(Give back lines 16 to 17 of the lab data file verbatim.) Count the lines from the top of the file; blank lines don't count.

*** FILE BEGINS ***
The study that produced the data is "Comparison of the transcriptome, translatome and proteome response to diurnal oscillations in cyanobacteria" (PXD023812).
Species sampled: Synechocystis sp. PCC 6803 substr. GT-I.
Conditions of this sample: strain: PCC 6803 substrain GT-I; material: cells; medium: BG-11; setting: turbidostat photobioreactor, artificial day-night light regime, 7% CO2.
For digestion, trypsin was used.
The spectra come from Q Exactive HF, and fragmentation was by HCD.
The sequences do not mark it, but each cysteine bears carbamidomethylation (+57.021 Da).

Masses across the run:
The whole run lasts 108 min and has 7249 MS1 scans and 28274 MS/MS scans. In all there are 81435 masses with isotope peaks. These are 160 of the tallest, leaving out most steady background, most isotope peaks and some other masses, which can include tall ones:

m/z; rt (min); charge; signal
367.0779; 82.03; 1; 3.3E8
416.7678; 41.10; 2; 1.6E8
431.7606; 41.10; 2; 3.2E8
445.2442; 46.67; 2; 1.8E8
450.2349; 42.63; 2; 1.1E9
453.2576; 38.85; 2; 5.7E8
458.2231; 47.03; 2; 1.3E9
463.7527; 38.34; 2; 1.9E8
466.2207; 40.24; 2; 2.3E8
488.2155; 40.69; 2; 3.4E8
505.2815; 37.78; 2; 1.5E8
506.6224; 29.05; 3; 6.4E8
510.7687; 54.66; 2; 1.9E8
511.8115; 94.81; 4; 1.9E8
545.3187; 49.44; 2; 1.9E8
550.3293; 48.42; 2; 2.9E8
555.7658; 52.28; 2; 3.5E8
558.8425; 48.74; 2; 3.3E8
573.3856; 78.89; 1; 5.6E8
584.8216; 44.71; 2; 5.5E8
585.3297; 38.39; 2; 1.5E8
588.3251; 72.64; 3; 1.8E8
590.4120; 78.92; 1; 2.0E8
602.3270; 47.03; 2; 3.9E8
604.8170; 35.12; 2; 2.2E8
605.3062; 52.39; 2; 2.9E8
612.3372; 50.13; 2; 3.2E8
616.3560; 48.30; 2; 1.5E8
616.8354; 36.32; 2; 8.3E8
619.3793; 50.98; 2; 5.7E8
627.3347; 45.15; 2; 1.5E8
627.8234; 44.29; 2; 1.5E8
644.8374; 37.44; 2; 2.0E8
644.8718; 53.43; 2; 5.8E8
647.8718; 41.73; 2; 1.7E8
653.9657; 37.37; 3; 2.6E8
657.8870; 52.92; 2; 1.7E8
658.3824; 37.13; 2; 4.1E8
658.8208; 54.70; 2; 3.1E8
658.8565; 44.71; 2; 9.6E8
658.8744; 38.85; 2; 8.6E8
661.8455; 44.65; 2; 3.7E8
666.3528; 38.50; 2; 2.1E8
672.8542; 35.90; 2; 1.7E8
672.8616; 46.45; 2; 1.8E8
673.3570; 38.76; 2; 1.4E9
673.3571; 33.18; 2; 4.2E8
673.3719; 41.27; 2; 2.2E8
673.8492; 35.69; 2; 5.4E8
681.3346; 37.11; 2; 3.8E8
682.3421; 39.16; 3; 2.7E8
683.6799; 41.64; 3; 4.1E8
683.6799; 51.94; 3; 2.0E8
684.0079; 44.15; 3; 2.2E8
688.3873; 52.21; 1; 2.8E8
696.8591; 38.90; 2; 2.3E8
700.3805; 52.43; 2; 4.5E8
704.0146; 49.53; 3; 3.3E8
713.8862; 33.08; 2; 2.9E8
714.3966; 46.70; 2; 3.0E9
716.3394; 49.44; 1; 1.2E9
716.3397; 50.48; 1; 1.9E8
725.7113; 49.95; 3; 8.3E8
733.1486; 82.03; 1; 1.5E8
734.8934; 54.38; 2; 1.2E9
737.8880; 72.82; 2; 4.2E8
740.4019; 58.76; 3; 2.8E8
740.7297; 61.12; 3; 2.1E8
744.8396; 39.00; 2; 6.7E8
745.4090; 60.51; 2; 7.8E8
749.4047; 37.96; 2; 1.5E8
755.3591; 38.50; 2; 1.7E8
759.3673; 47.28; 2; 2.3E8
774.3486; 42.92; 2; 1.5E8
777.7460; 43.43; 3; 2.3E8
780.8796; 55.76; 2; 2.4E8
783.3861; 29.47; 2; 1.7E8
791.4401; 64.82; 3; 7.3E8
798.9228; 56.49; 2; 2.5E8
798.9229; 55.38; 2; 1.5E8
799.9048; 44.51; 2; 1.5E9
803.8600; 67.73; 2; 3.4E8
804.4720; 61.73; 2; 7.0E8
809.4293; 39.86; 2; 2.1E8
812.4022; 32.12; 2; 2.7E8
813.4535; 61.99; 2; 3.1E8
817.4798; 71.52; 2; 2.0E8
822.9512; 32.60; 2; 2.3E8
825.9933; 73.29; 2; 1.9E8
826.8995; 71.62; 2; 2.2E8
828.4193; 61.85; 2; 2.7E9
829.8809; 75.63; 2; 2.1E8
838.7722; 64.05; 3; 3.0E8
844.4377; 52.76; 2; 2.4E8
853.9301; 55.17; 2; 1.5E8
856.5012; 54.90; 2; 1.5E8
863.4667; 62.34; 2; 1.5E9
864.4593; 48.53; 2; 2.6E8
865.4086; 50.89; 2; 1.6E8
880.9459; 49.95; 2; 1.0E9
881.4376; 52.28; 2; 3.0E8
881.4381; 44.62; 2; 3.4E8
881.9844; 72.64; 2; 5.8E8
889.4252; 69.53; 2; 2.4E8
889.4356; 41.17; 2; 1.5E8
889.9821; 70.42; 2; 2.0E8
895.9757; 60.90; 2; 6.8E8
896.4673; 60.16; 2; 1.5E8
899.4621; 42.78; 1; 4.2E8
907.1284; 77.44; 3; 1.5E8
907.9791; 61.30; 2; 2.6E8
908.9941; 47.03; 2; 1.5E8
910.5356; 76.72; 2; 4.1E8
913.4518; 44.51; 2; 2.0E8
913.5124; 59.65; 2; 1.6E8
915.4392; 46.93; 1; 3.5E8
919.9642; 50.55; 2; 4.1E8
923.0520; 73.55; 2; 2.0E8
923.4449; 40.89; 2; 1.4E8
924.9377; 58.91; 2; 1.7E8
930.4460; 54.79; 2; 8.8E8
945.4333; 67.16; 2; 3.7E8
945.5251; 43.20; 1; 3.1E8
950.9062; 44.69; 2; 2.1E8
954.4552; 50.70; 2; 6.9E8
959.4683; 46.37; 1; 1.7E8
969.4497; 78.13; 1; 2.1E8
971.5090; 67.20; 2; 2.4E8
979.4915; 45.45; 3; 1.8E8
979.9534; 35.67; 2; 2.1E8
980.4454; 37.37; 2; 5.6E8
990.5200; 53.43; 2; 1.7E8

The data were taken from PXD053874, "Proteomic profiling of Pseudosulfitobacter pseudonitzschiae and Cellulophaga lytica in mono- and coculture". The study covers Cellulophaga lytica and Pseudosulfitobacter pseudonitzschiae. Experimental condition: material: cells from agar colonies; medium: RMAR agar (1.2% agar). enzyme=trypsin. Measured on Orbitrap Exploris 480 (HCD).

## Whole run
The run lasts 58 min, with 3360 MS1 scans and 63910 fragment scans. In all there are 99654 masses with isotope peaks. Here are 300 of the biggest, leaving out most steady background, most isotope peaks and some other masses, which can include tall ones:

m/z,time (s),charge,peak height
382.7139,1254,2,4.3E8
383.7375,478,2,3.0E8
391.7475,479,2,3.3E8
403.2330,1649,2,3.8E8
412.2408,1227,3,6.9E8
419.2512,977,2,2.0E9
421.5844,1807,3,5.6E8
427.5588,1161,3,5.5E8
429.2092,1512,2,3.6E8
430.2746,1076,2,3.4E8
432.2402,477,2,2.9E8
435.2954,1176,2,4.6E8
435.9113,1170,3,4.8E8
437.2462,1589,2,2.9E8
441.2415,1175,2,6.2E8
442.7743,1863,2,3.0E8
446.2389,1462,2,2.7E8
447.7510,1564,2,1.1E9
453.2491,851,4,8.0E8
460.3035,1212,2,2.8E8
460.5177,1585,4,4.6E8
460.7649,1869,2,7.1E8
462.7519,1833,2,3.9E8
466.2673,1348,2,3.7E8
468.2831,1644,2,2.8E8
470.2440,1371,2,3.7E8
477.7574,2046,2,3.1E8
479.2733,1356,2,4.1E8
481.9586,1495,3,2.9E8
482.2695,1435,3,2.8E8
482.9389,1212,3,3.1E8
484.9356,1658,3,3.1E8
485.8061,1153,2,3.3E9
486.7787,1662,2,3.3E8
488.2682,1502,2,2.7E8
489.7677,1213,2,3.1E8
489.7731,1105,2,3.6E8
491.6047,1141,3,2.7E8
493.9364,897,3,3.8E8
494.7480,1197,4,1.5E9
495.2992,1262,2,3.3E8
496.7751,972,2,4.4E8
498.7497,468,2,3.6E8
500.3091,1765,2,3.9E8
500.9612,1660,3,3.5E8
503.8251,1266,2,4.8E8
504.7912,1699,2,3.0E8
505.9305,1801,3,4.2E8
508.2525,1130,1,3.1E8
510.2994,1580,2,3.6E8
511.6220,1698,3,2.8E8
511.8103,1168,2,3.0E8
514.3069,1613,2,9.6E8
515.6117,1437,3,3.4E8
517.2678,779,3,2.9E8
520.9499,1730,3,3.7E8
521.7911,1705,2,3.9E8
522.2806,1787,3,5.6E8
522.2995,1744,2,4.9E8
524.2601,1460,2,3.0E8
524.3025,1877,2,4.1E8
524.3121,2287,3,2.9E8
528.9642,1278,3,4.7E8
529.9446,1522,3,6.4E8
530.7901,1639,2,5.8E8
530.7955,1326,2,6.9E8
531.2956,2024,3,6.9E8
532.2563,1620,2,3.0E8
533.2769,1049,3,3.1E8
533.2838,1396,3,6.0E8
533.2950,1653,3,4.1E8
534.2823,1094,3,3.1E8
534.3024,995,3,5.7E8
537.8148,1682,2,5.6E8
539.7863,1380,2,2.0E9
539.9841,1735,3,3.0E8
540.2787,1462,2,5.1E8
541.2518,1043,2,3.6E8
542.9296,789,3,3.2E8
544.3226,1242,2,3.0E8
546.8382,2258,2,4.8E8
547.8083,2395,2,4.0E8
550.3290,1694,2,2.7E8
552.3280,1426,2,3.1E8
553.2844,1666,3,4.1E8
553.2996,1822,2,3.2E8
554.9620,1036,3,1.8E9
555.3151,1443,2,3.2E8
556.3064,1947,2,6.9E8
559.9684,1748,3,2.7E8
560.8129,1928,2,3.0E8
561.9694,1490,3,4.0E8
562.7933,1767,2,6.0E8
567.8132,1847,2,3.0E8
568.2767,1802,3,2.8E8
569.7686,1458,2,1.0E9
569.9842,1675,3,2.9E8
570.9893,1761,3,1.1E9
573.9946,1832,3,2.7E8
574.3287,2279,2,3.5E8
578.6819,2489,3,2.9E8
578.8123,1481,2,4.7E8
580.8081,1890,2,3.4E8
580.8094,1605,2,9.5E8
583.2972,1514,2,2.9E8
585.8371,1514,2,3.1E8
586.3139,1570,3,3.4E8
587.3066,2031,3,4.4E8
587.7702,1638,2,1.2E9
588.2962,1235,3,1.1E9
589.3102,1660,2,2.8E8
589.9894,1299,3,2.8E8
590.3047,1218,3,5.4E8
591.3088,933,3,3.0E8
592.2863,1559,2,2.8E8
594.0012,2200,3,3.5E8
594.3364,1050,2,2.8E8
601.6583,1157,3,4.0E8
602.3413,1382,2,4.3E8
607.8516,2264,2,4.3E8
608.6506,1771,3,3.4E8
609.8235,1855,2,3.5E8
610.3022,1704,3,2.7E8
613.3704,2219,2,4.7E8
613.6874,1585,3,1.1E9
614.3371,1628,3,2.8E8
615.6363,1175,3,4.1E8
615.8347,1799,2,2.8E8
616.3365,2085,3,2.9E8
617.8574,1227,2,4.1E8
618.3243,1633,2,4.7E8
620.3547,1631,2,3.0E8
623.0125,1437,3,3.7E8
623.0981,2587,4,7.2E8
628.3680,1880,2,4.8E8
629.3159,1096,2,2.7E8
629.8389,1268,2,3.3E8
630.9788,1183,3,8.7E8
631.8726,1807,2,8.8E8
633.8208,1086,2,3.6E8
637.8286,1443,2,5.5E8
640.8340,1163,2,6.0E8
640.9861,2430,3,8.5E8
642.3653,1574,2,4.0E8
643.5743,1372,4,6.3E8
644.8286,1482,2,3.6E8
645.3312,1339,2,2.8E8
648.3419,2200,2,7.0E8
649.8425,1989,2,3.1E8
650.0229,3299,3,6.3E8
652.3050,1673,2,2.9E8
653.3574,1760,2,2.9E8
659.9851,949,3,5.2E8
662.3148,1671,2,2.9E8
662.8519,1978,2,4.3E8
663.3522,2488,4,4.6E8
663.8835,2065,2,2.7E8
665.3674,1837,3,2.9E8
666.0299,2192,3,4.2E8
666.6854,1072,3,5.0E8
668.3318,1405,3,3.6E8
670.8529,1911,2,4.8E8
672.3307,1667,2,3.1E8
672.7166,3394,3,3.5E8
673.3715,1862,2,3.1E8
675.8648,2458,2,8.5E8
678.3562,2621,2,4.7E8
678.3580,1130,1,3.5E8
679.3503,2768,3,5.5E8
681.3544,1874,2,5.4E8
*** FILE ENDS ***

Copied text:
458.2231; 47.03; 2; 1.3E9
463.7527; 38.34; 2; 1.9E8